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Duke University Libraries are committed to providing top-tier collections and research support for African studies and African American studies. The Libraries’ current collection in these areas covers the humanities, social sciences, visual and performing arts, technology, and health. It supports research and study related to race, class, gender, sexuality, politics, law, popular culture, and other issues in African and African American communities, in addition to other parts of the African diaspora.

Duke University faculty, students, and researchers across disciplines study the African diaspora. Both the historical and modern-day African diaspora are areas of interest, from the communities formed as a result of the transatlantic slave trade to documenting the current migration of Africans in Europe and other parts of the world. Strengthening African diaspora collections will support the Department of African and African American Studies’ focus on “Global Blackness” as it develops a Ph.D. program. This departmental focus and new program will require new library materials. The development of strong African diaspora collections also supports numerous other Duke programs, including:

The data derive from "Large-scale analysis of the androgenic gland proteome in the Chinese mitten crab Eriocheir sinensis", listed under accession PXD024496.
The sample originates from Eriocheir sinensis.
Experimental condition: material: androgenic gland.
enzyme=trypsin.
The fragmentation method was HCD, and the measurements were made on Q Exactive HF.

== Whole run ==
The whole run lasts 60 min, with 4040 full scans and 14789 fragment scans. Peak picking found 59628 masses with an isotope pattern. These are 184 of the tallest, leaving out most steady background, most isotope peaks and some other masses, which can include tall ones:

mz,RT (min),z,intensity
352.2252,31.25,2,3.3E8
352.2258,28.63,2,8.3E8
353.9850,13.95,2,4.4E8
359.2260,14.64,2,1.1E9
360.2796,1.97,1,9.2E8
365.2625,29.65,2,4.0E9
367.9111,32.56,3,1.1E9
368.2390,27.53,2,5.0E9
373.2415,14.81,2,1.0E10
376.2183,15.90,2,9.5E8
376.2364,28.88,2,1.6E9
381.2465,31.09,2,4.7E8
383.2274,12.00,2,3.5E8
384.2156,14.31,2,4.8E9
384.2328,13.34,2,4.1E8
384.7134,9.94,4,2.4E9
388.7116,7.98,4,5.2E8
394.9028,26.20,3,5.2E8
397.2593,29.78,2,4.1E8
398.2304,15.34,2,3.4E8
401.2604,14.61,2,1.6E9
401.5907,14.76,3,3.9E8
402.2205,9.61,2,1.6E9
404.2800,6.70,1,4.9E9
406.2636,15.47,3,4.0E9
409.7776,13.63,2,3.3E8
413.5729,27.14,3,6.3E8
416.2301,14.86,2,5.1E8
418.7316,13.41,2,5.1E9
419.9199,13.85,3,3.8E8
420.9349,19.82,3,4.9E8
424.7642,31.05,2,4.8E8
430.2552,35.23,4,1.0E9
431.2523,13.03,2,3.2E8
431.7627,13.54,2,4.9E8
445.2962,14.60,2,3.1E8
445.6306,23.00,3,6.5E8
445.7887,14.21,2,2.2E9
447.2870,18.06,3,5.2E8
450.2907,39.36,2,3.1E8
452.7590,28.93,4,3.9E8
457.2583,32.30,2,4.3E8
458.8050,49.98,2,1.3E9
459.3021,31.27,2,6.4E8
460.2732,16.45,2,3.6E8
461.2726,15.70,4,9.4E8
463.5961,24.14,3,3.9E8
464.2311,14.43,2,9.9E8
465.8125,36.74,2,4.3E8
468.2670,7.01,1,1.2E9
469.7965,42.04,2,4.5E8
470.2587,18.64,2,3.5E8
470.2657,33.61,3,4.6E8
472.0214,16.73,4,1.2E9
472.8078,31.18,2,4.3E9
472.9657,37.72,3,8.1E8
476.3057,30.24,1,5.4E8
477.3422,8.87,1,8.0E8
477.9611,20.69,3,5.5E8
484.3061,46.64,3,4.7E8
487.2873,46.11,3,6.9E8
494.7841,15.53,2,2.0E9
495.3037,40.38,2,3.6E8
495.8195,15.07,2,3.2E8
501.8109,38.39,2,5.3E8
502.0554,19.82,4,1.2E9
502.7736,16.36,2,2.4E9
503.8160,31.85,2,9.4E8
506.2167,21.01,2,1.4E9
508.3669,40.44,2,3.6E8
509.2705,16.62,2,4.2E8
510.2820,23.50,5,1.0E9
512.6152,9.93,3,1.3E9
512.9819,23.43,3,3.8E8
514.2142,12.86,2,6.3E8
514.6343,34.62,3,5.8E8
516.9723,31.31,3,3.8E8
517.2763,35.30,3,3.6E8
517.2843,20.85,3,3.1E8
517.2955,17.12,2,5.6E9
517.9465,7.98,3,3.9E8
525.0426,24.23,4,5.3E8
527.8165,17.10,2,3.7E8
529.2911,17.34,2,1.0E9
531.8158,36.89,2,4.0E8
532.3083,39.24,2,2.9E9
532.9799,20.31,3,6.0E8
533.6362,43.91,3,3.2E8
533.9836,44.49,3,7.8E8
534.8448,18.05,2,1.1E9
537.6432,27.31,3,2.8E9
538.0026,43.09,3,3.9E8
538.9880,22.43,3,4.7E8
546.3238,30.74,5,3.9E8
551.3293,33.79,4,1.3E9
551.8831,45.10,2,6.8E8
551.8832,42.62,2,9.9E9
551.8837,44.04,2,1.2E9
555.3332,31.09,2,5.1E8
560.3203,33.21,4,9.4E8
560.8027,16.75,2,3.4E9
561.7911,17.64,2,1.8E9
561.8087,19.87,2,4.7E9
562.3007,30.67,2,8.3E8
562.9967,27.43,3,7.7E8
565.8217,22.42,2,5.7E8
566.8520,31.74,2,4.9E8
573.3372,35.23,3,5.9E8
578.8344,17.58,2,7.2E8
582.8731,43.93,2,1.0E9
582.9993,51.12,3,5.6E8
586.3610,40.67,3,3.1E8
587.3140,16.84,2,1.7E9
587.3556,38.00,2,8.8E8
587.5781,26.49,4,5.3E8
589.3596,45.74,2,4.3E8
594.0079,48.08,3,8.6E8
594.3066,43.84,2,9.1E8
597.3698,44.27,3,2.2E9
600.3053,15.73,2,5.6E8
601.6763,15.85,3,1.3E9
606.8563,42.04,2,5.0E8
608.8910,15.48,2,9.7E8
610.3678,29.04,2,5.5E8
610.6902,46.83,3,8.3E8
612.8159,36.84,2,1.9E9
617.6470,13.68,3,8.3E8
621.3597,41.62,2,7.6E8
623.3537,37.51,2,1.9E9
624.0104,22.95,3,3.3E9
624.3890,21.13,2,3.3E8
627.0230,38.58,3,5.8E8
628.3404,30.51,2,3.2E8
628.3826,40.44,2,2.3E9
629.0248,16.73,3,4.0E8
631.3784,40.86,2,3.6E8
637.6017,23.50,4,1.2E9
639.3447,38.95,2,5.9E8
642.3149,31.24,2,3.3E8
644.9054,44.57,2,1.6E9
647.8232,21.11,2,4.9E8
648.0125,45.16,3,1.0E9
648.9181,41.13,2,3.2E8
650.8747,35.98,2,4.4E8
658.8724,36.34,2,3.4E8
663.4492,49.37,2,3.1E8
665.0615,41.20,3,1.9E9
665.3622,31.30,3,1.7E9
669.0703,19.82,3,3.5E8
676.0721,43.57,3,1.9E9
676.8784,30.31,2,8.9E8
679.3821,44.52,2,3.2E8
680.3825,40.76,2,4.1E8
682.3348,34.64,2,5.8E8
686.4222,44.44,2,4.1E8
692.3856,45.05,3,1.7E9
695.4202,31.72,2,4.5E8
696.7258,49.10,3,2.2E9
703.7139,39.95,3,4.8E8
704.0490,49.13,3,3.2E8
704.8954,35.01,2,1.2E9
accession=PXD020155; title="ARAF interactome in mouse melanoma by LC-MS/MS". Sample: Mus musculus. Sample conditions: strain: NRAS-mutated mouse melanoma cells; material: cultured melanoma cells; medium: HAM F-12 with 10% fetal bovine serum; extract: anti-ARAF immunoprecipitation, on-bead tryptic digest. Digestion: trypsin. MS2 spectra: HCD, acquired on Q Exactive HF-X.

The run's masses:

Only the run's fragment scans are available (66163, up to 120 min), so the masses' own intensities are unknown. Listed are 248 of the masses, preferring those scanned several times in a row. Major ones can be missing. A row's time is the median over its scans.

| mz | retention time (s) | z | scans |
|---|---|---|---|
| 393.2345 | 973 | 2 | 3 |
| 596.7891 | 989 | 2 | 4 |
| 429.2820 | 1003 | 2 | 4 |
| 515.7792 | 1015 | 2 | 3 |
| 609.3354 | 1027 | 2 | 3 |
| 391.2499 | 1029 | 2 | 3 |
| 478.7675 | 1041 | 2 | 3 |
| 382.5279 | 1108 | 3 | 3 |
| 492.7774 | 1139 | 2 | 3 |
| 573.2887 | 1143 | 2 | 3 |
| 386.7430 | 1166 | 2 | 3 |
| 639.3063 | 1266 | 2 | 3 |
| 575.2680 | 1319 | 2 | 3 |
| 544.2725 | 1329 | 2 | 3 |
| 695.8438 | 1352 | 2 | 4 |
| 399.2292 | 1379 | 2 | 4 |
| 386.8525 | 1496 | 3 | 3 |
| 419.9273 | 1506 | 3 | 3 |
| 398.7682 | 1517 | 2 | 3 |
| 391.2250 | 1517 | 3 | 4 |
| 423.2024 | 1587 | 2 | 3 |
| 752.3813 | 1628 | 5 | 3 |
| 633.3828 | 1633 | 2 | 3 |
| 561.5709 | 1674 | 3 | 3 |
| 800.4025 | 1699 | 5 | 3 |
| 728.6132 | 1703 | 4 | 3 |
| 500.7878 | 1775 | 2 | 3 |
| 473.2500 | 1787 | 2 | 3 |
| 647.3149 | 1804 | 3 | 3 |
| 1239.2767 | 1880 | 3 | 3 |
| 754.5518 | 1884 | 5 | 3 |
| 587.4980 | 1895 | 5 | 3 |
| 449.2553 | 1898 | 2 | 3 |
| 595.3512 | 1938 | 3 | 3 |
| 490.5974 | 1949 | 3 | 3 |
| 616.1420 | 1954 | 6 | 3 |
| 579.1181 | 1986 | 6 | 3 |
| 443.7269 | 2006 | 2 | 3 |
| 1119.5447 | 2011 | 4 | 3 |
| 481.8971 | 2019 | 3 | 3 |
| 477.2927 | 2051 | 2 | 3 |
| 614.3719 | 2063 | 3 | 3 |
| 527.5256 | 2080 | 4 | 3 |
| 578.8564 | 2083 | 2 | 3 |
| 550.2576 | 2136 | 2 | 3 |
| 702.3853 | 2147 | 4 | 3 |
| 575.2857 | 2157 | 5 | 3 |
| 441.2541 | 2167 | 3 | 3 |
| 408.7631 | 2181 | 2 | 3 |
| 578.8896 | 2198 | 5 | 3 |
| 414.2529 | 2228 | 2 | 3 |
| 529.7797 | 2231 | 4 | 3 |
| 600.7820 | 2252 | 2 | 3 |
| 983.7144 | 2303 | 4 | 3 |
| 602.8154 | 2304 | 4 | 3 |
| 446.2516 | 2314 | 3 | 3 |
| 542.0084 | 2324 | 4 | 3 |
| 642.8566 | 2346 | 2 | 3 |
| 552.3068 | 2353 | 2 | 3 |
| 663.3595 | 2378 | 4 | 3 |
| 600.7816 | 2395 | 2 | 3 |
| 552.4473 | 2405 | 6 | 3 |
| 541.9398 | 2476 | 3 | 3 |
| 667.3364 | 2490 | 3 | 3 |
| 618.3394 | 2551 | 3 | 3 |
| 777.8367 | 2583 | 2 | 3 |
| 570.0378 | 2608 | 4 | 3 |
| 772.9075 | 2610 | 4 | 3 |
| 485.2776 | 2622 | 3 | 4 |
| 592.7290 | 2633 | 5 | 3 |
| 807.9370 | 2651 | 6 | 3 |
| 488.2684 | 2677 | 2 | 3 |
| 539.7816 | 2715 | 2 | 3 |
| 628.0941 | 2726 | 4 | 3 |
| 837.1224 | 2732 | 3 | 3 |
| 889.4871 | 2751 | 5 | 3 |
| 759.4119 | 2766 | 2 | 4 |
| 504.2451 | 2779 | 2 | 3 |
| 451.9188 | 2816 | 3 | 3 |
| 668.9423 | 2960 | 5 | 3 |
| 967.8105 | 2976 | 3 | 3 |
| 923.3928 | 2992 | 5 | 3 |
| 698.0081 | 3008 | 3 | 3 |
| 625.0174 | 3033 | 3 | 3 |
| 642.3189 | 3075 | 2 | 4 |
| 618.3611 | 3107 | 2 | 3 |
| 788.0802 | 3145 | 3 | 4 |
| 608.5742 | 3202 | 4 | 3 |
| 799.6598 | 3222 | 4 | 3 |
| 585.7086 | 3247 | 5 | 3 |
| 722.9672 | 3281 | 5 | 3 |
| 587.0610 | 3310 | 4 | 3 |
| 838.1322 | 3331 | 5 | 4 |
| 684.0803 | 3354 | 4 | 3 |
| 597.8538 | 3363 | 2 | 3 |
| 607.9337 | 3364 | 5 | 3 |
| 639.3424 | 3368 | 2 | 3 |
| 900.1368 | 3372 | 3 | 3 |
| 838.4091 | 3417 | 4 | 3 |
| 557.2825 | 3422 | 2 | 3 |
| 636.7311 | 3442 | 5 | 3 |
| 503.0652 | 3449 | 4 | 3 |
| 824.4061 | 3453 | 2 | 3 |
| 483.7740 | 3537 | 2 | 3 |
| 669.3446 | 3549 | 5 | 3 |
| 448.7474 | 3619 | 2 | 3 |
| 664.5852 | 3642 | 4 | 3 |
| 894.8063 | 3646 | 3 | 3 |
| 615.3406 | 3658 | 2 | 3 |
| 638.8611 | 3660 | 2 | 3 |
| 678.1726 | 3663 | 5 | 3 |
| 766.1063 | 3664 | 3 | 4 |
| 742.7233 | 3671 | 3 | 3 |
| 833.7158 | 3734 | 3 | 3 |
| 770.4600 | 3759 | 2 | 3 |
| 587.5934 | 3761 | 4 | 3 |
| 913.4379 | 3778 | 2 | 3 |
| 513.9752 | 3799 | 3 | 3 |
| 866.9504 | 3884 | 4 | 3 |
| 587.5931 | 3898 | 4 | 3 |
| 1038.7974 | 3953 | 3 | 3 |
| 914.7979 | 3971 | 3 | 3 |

• the International Comparative Studies program, which emphasizes critical transnationalism;
  • the History Department, which features colonial empire and colonialism, globalism and transnationalism, and race and ethnicity among its teaching and research themes; and
  • the Sanford School of Public Policy, which hosts multidisciplinary academic and research programs in international relations and development.

Establish a Restricted Collection Endowment ($300,000+)

A restricted collection endowment will enable the continuous development of a distinctive African diaspora collection across a broad range of subject areas and formats. Multiple collections in the John Hope Franklin Research Center focus on the African diaspora or pan-Africanism. Resources purchased through a restricted collection endowment will complement these Franklin Research Center materials as well as other Rubenstein Library collections (e.g., the Human Rights Archive and the Sallie Bingham Center for Women’s History and Culture).This collection would support the teaching and research missions of the university, while bolstering Duke University’s standing as a center for multidisciplinary international studies.